A Lowepro Prorunner 300AW swallows into the main compartment, based on my MF kit:
- RB67 Pro S with attached 180mm, 120 back, wlf
- Spare back
- Cable release and odds'n'sods
Plus two from three..
- Polaroid back and packfilm
- Sekonic L-758
And that's about as much as I want to carry weightwise, along with the tripod on the external clip. If you want more, it has attachment points for the sliplock system. And it's small enough to fly European budget carry-on.
But, there is no magic bag.. and one bag will never be enough
I shoot hybrid, and it's ok.. . :D
For me Mountainsmith works, it carry's more than I want to carry. It is comfortable, and i have a real bad back. I tryed several before finding one I like. The worst was the big Tamarac shoulder bag, used it once.
People sleep peaceably in their beds at night only because rough men stand ready to do violence on their behalf.
If I had this problem I'd take all my gear into a camera store and try it in several brands of backpack until I found the right one.
Even in Chicago, it is surprisingly hard to try a bunch. Calumet will have a handful out on the floor in this size range and they are the biggest.
Most of the larger backpacks from the known bag makers would suffice. I use a ThinkTank Streetwalker Hardrive to carry a similar kit, but with a 500mm lens along too on occasion.
Just make sure that the straps are high quality, I've seen some cheaper backpacks that, that's the first part to give in and pull loose sending your gear dropping.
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I had the exact same kit as you have + a 250mm lens and all of that fitted into a hadley (stacking the 80mm on top of the 50 or 150mm lens). Heavy indeed. When I trekked to Everest base camp and the Gokyo lakes in Nepal, I brought the 50mm, 150mm and 250mm lenses in a Lowepro Computrekker. Fine bag, not too heavy when empty. Everything fitted with plenty of room for an extra lens.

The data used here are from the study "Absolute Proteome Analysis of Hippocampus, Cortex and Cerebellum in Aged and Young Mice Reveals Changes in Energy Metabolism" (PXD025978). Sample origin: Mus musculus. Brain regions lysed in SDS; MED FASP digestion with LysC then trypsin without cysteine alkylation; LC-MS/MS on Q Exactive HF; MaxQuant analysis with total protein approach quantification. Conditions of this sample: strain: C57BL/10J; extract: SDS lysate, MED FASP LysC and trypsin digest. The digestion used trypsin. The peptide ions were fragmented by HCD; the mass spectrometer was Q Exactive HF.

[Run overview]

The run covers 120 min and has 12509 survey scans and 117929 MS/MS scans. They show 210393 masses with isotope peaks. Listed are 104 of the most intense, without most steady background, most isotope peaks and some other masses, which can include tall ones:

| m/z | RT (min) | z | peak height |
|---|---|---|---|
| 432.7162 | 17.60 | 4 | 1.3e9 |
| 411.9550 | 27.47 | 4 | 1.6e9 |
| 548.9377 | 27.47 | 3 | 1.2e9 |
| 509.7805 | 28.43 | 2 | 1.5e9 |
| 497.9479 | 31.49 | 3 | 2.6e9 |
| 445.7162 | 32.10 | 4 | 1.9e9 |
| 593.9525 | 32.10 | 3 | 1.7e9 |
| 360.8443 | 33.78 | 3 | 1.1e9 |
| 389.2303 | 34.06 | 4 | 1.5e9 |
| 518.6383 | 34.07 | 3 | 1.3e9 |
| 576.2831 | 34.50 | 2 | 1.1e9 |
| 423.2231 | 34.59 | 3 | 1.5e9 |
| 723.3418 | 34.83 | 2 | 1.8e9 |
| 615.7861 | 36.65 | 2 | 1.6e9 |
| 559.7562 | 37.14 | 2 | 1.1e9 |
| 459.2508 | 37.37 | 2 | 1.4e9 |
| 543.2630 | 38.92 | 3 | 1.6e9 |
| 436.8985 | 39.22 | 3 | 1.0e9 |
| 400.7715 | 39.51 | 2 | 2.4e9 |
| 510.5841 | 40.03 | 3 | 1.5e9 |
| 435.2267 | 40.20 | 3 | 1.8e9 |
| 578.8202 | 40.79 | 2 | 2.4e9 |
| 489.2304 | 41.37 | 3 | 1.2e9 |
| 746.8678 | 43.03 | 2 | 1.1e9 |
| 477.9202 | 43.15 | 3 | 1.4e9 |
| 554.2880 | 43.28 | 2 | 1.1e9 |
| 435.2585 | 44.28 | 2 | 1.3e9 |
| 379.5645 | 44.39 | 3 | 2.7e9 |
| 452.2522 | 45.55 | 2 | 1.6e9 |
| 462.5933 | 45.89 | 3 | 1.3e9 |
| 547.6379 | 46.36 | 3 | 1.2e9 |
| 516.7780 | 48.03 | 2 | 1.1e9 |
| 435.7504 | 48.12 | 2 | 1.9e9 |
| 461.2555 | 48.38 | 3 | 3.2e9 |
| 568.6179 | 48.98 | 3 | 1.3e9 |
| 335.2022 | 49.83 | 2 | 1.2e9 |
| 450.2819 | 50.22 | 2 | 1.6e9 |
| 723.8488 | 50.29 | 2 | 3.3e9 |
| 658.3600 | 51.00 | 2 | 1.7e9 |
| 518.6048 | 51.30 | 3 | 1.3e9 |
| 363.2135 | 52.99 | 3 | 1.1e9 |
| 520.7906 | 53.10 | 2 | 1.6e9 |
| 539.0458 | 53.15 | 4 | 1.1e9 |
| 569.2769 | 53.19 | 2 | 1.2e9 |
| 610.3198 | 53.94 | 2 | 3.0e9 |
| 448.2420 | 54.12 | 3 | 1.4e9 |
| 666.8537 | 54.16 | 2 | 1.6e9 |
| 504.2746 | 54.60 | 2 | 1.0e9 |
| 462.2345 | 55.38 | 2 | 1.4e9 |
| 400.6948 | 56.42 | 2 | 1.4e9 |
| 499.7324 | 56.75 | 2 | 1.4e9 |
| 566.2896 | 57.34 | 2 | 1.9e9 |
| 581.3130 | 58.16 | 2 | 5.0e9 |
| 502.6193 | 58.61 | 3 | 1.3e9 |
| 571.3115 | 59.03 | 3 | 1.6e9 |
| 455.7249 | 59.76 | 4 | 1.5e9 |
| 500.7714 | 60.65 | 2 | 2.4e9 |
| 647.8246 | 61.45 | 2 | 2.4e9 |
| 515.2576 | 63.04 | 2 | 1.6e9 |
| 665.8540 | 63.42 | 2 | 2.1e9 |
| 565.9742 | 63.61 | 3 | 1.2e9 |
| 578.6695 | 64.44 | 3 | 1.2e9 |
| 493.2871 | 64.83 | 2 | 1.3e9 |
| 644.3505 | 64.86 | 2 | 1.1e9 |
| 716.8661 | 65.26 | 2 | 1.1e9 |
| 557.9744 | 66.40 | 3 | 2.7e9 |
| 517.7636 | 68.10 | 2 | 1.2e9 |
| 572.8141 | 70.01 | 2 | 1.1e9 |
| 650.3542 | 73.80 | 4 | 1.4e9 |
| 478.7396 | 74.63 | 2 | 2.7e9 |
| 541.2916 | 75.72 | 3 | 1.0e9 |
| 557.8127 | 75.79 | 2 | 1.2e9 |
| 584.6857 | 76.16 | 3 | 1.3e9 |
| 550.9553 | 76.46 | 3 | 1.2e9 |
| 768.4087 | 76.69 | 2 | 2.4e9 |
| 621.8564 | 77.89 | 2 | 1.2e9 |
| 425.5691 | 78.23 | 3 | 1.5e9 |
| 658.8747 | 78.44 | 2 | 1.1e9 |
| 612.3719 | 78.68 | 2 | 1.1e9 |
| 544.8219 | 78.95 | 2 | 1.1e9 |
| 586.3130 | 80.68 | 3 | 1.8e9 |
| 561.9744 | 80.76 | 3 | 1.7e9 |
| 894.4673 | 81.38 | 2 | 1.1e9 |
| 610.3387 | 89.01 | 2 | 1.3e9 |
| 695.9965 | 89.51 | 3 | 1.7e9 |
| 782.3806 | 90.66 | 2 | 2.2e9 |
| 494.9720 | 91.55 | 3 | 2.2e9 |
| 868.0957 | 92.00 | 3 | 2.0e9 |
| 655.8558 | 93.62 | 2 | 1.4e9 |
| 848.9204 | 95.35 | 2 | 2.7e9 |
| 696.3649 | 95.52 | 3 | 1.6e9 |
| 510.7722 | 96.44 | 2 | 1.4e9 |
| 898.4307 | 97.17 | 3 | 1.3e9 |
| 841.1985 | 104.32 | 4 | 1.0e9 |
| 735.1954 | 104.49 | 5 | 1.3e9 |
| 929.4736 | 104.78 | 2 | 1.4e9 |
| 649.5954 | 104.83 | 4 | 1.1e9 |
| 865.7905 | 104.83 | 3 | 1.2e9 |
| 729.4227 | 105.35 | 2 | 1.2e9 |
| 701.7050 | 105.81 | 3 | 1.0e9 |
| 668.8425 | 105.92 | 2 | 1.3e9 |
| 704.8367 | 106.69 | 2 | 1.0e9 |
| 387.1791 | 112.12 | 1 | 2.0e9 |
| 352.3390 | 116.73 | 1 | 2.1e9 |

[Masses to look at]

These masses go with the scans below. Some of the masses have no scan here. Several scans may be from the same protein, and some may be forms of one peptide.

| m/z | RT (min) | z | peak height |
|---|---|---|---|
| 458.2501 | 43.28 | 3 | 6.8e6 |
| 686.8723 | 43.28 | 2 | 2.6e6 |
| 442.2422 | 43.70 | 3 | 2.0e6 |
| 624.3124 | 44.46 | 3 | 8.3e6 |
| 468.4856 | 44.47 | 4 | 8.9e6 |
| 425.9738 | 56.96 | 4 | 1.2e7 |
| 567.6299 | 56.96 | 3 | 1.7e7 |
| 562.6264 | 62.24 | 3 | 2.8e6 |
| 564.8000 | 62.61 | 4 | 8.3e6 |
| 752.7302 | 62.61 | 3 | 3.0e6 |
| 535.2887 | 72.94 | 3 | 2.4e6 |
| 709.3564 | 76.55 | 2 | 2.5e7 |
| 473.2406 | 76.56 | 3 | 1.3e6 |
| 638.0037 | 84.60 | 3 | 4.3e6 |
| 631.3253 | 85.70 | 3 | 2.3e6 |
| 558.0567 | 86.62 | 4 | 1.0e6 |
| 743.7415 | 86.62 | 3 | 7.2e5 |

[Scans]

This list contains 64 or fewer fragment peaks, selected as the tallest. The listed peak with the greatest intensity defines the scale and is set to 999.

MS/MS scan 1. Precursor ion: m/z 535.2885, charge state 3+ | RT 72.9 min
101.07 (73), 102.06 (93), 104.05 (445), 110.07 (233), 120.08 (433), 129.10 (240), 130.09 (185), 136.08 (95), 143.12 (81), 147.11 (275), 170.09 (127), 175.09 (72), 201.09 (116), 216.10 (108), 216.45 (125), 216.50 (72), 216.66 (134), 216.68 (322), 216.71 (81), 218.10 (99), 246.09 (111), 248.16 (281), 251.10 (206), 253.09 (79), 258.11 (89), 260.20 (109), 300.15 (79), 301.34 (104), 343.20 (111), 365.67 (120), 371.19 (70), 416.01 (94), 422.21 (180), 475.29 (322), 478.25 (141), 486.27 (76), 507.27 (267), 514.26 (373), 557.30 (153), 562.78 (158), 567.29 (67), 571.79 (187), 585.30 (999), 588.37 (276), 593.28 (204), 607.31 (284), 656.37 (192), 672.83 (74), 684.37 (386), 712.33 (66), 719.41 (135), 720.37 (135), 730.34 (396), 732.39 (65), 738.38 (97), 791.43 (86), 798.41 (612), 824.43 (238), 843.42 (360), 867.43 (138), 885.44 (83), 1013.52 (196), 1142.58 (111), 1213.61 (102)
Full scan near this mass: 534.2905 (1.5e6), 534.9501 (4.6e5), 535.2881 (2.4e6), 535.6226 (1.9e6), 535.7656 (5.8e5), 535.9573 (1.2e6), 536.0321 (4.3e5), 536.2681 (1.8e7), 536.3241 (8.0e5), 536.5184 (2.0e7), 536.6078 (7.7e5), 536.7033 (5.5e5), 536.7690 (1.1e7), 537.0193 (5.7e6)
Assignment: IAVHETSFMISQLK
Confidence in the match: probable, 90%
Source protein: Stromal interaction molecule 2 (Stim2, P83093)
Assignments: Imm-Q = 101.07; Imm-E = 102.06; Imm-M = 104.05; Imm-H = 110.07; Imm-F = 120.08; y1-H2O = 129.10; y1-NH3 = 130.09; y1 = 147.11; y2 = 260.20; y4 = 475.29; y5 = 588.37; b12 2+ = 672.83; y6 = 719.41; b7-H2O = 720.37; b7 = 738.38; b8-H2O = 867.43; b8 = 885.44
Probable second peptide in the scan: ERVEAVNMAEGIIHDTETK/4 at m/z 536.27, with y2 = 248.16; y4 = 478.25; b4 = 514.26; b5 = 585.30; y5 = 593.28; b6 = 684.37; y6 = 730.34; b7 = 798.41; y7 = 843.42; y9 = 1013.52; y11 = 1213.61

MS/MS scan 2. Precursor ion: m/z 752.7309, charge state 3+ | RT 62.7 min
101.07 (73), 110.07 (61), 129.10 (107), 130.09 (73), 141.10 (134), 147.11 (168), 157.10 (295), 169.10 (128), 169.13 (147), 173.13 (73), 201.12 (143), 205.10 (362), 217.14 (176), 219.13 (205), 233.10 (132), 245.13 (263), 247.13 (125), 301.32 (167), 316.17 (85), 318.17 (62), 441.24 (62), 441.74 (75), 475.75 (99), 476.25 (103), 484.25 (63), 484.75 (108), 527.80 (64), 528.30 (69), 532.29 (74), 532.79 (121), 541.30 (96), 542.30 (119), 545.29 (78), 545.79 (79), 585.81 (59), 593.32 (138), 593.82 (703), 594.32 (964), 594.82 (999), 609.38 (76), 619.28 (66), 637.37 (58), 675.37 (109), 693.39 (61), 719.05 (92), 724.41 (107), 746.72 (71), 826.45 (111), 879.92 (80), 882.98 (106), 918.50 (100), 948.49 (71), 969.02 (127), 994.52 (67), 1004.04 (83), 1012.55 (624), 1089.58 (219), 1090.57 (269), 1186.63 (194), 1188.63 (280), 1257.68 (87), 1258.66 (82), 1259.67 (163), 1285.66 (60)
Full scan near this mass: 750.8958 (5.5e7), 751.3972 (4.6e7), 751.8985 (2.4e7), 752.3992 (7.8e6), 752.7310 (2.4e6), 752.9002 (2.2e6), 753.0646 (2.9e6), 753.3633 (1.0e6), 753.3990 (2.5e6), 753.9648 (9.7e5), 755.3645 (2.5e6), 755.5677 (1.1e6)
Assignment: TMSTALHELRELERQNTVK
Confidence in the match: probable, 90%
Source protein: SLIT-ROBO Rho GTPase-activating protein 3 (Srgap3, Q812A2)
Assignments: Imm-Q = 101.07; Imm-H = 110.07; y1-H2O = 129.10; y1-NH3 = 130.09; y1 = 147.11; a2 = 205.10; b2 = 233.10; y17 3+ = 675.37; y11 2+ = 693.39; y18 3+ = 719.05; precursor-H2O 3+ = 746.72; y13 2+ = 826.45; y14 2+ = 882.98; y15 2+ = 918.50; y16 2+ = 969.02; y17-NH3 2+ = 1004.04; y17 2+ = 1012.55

Good luck with your choice, Frank
I have this bag too and I really like it. When solidly packed it can carry a lot of gear. Earlier this year I travelled with a three-lens Hasselblad kit (50, 80, 150mm), a three-lens EOS-1v kit, and a Wollensak Stereo 10, all in the Flipside 400. There was no room left for any significant accessories like flash units, etc, although I could still carry smaller stuff like filters, meter, film, etc. Although it carried all this gear the weight was something I'd rather not experience again for extended periods like that! Since I've been back I've been using the backpack as a one-camera kit bag and it's great. You'd have no trouble putting your kit in it I'm sure. One thing that particularly drew me to it, especially for travelling, was how the main compartment is accessed from the side that contacts your back. That's much more secure in my opinion. No low-life in a crowded train can unzip the backpack and steal a lens on the sly.
Originally Posted by JLP
Having said all that, the only other backpack I own and can compare it to is a Micro-Trekker 200. It can fit my 3-lens Hassy kit with a few small accessories, but it would be too small for a four-lens kit.
The pouch in the top left of the photo is my light meter and the camera at the top of the photo is a Stereo Realist (I ended up taking the Wollensak Stereo 10 on the trip rather than this Realist though). The main flap has some storage space on the inside for thin items, and on the thief-accessible outside rear there is a larger storage space as well for miscellaneous items. Ignore the Canon gear and the Stereo Realist and you'll get an idea of what else you can fit in this backpack on top of my 3-lens 500C/M kit.